Since cyberbullying often occurs while teens are at home, parents can be a great resource in preventing instances of this type of bullying. Here are some ways you can protect your teen from online bullies:
1. Have the “cyberbullying conversation”
Talking regularly with your teen about cyberbullying, Internet safety and etiquette, as well as their own online activities is one of the most powerful ways to prevent your teen from being both a target and a bully. If you cultivate and maintain an open, candid line of communication with your teen, he’ll be more likely to come to you willingly if he experiences some-thing unpleasant or distressing in cyberspace.
Be sure to cover:
- What cyberbullying is and where it typically occurs. Help your teen understand that cyberbullying is harmful and unacceptable behavior.
- What your guidelines are for online use. This should include where your teen can go online and what she can do there, when she can go online and for how long.
- What is considered appropriate Internet behavior. Also make it clear what the consequences are if she misuses technology (e.g., damaging her reputation, getting in trouble at school or with the police).
- What to do if anything makes him uncomfortable and the best ways to respond to bullies.
- How important it is that she tells you or another trusted adult if she receives threatening messages or is targeted in any way by a cyber-bully. Reassure her that when she does come to you, you will act rationally and logically (aka not make the situation worse), nor will you punish her by taking away her computer or cell phone privileges.
2. Pay attention to what your teen is doing online
- Keep home computer(s) in busy, easily viewable places, such as the family room or kitchen, rather than up in your teen’s bedroom.
- Ask to “friend” or “follow” your kids on social media sites or ask another trusted adult to do so. (Note: Do not abuse this privilege by commenting or posting anything to your teen’s profile!)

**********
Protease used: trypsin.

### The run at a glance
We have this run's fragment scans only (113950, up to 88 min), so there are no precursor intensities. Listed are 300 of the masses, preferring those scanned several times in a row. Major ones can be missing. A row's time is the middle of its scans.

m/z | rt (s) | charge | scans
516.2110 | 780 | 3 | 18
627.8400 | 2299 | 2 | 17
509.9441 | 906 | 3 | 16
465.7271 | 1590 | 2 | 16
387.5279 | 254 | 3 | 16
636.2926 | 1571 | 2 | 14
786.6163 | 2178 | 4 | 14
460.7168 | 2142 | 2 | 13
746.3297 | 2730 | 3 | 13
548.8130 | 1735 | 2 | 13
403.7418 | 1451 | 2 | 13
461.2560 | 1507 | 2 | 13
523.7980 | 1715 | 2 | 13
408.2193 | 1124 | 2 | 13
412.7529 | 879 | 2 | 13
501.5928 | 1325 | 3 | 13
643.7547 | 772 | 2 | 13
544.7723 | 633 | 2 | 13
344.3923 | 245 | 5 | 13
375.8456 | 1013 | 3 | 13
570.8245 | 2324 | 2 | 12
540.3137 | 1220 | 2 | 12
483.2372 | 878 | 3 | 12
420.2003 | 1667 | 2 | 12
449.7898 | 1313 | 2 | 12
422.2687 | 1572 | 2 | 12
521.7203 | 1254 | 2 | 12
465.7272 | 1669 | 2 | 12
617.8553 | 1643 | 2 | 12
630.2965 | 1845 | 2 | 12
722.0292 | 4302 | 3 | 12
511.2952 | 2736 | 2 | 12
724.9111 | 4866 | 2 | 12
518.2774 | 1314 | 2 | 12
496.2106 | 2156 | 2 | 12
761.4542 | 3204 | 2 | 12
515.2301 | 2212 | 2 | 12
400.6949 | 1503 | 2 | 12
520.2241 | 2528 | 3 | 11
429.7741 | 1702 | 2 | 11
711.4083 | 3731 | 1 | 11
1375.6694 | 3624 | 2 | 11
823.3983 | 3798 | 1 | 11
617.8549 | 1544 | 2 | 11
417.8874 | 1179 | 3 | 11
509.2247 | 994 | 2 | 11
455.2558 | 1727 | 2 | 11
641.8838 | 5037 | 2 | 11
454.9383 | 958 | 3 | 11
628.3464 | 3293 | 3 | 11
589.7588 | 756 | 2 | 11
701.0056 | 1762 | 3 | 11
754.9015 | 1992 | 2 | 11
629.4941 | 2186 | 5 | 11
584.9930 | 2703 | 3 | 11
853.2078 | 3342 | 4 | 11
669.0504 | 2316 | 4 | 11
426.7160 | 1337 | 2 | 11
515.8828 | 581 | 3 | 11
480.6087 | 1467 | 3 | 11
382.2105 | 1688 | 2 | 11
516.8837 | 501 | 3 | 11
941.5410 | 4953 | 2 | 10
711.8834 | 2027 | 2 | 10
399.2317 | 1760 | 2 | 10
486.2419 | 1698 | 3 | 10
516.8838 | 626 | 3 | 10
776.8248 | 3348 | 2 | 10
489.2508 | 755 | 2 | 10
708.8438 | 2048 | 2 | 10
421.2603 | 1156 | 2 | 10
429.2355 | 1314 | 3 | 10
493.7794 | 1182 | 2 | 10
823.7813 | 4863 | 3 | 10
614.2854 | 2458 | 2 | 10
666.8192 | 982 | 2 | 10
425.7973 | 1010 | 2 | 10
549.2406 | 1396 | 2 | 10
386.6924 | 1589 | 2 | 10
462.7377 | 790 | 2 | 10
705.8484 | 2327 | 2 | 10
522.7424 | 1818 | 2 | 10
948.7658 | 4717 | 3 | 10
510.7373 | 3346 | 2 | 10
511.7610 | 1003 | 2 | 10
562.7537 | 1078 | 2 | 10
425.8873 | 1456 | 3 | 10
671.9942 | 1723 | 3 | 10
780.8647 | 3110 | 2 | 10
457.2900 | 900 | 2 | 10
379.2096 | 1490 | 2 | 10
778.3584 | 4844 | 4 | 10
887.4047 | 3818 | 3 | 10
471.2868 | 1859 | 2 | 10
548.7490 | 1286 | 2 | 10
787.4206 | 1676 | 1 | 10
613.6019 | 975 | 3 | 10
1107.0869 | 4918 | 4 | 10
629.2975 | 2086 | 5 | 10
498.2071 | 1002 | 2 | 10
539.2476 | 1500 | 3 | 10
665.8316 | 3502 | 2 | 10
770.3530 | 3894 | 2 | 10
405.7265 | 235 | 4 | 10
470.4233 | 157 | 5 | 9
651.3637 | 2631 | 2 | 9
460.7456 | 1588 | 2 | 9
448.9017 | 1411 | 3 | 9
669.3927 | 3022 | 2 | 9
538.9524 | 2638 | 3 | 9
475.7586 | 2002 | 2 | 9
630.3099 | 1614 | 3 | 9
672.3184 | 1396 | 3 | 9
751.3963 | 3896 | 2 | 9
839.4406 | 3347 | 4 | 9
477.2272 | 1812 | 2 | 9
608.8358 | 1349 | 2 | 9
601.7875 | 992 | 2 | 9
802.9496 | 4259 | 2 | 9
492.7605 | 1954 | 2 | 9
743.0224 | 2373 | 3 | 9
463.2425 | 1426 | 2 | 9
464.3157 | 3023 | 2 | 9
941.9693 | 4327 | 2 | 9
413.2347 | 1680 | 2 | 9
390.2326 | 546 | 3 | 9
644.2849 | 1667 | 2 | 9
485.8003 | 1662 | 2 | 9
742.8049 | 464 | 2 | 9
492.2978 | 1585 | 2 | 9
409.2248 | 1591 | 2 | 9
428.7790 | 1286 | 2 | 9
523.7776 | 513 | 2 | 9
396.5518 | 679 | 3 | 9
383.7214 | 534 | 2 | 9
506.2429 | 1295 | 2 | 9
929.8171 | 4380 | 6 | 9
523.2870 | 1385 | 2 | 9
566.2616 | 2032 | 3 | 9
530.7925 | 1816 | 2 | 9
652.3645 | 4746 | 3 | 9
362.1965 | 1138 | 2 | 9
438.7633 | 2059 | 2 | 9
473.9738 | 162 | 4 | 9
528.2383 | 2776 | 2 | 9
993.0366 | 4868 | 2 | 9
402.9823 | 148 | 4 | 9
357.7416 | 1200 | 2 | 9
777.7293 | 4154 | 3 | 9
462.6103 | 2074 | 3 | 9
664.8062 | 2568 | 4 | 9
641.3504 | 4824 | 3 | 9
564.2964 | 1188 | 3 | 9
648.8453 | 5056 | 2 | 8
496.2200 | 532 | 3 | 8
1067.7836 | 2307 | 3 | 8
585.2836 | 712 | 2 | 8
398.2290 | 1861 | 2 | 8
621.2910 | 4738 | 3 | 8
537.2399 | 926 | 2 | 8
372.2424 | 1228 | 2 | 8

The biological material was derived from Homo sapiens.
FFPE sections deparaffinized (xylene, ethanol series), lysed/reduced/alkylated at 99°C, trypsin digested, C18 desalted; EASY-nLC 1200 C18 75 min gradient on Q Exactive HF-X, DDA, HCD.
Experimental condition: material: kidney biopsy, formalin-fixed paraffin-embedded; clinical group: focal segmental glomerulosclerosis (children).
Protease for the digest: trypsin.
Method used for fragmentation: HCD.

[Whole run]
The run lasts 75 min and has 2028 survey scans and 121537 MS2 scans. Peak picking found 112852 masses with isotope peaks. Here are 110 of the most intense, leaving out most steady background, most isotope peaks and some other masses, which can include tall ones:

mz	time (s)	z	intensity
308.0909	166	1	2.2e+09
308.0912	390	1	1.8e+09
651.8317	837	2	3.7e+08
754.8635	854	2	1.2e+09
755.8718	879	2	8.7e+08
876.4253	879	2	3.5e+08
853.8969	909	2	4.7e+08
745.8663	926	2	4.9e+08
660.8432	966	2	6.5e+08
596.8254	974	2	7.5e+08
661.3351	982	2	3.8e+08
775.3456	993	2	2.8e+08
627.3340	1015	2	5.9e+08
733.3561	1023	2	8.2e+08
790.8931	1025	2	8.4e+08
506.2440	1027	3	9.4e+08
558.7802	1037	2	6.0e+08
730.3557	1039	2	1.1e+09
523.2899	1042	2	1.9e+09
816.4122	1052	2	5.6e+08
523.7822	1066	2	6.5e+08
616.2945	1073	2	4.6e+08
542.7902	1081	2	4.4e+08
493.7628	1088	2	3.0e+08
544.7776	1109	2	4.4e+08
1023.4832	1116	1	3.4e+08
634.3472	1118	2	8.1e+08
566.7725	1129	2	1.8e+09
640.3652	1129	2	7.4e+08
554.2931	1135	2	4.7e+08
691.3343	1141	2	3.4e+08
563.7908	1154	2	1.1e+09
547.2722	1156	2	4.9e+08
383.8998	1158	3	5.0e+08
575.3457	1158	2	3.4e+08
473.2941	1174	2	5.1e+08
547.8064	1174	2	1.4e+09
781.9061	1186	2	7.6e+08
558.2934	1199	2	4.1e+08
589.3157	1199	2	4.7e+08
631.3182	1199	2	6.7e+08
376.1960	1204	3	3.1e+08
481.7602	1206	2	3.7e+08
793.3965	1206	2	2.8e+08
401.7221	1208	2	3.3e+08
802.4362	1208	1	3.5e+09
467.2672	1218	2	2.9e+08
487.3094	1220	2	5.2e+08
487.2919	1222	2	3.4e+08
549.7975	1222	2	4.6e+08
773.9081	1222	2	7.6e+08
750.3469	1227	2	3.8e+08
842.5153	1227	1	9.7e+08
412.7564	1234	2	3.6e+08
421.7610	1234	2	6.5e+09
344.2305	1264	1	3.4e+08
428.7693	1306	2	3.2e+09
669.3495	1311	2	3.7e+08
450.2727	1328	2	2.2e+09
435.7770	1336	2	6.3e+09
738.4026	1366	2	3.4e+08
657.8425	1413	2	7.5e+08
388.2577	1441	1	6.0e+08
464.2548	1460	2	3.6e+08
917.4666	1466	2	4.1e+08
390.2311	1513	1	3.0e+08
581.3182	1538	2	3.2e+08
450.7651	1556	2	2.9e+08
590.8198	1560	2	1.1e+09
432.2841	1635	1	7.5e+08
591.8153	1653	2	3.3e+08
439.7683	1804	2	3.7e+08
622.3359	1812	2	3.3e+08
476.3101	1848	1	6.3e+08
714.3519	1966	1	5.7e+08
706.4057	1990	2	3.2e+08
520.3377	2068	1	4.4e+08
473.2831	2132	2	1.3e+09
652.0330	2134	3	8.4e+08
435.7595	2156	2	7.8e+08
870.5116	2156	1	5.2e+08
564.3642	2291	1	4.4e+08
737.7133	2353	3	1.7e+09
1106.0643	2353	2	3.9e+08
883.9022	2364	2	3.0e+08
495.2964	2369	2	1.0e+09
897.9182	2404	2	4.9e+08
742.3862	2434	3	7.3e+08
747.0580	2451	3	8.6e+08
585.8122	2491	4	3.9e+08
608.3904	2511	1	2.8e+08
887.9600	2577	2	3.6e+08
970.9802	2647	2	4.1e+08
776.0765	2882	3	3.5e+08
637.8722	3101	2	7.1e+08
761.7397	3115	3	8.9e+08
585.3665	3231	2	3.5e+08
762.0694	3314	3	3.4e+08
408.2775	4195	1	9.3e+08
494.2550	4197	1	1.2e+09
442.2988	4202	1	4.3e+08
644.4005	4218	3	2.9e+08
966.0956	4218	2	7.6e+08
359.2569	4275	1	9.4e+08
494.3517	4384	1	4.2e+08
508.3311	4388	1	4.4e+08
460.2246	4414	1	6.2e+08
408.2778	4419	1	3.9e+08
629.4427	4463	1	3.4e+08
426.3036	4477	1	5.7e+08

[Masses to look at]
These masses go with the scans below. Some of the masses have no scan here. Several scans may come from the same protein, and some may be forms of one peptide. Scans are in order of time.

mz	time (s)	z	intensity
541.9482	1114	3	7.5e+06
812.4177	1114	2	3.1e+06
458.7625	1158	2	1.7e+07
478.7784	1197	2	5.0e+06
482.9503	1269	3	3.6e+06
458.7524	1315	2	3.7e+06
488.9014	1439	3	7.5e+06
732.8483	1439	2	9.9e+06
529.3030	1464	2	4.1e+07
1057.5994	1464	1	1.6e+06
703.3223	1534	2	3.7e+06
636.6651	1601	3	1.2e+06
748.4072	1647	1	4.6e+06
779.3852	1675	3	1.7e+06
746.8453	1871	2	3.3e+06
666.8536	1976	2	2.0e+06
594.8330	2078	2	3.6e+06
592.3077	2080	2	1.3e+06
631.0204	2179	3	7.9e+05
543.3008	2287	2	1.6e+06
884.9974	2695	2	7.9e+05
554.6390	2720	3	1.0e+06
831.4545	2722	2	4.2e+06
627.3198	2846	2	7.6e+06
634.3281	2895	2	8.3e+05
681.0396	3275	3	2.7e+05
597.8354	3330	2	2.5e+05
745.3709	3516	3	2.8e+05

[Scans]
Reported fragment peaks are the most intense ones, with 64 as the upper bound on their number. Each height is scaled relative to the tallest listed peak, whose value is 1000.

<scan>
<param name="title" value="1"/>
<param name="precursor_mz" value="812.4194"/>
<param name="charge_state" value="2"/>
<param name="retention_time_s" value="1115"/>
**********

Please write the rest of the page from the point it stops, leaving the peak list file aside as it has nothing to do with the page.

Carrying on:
- Know who your teen communicates with online. Go over your teen’s address book and friend/follower lists with her. Ask who each person is and how your teen knows them.
- Insist that your teen give you his passwords and usernames (reassure him that you’ll only use them in case of emergency!)
- Limit data access to your teen’s smart phone if he uses it to surf the web. Some wireless providers allow you to turn off text messaging services during certain hours. Consider installing software that can help you control and track use.
- Talk to your teen about what sites she likes to visit and what her favorite things to do online are. You can make it fun by asking her to show you how to blog/create a video, etc.
- Investigate your teen’s online presence. Set up an alert on Google, or search your teen’s name occasionally through a variety of search engines.
3. Provide clear cyber-safety guidelines
Many teens don’t understand that online communities are public places, and may think that what they do is private. They also don’t realize how permanent their posts, texts, photos, etc. are once they’re sent into cyberspace.
Your teen should NOT:
- Do or say anything online that she wouldn’t do or say in person.
- Reveal anything that he wouldn’t tell a stranger.
- Share her passwords with anyone—ever (expect you).
- Share personal data (phone number, address, school, etc.) with strangers or where it can be seen publicly.
- Share too many personal or sensitive details about herself (e.g. on a blog).
4. Create an online code of conduct
Establish and review an online code of conduct to highlight what behavior is acceptable (and not) online. For example:
- We will not use social media to humiliate or embarrass other people.
- We will treat others online with the same respect that we do in person.
- We will not post videos or photos of others without their permission.
5. Limit your teen’s access to technology
The more time your teen spends online, the more likely he is to be targeted. Also, many kids who are bullied can’t resist the temptation to check websites or phones to see if there are new messages.
Given that adolescents struggle to manage their impulses, you’ll need to help your teen to self-regulate the time he spends online. Put reasonable limits on when and for how long your teen can be online (e.g. no computer or texting after 9 pm, during mealtimes, or until homework is done).
6. Boost your own cyber savvy
- Learn how to set a strong password that is unique and that others won’t know or easily guess.
- Learn how to set up and update privacy settings and block users on social media sites.
- Review service providers’ terms and conditions or rights and responsibilities sections. These describe content that is or is not appropriate.
- Learn the common text abbreviations teens use.
7. Take action
- Make sure your teen has someone she can trust to talk to (even if it’s not you). Teens need a responsible adult to confide in—a school counselor, teacher, even the parent of a friend—when trouble starts brewing.
- Help your teen’s school to establish an Internet Safety educational program to prevent and respond to online peer harassment
- Encourage anti-bullying legislation and Internet safety policies at the state, local, and district levels.
Not sure where to start? Download our free ebook, The Ultimate Guide to Talking to Teens about Cyberbullying.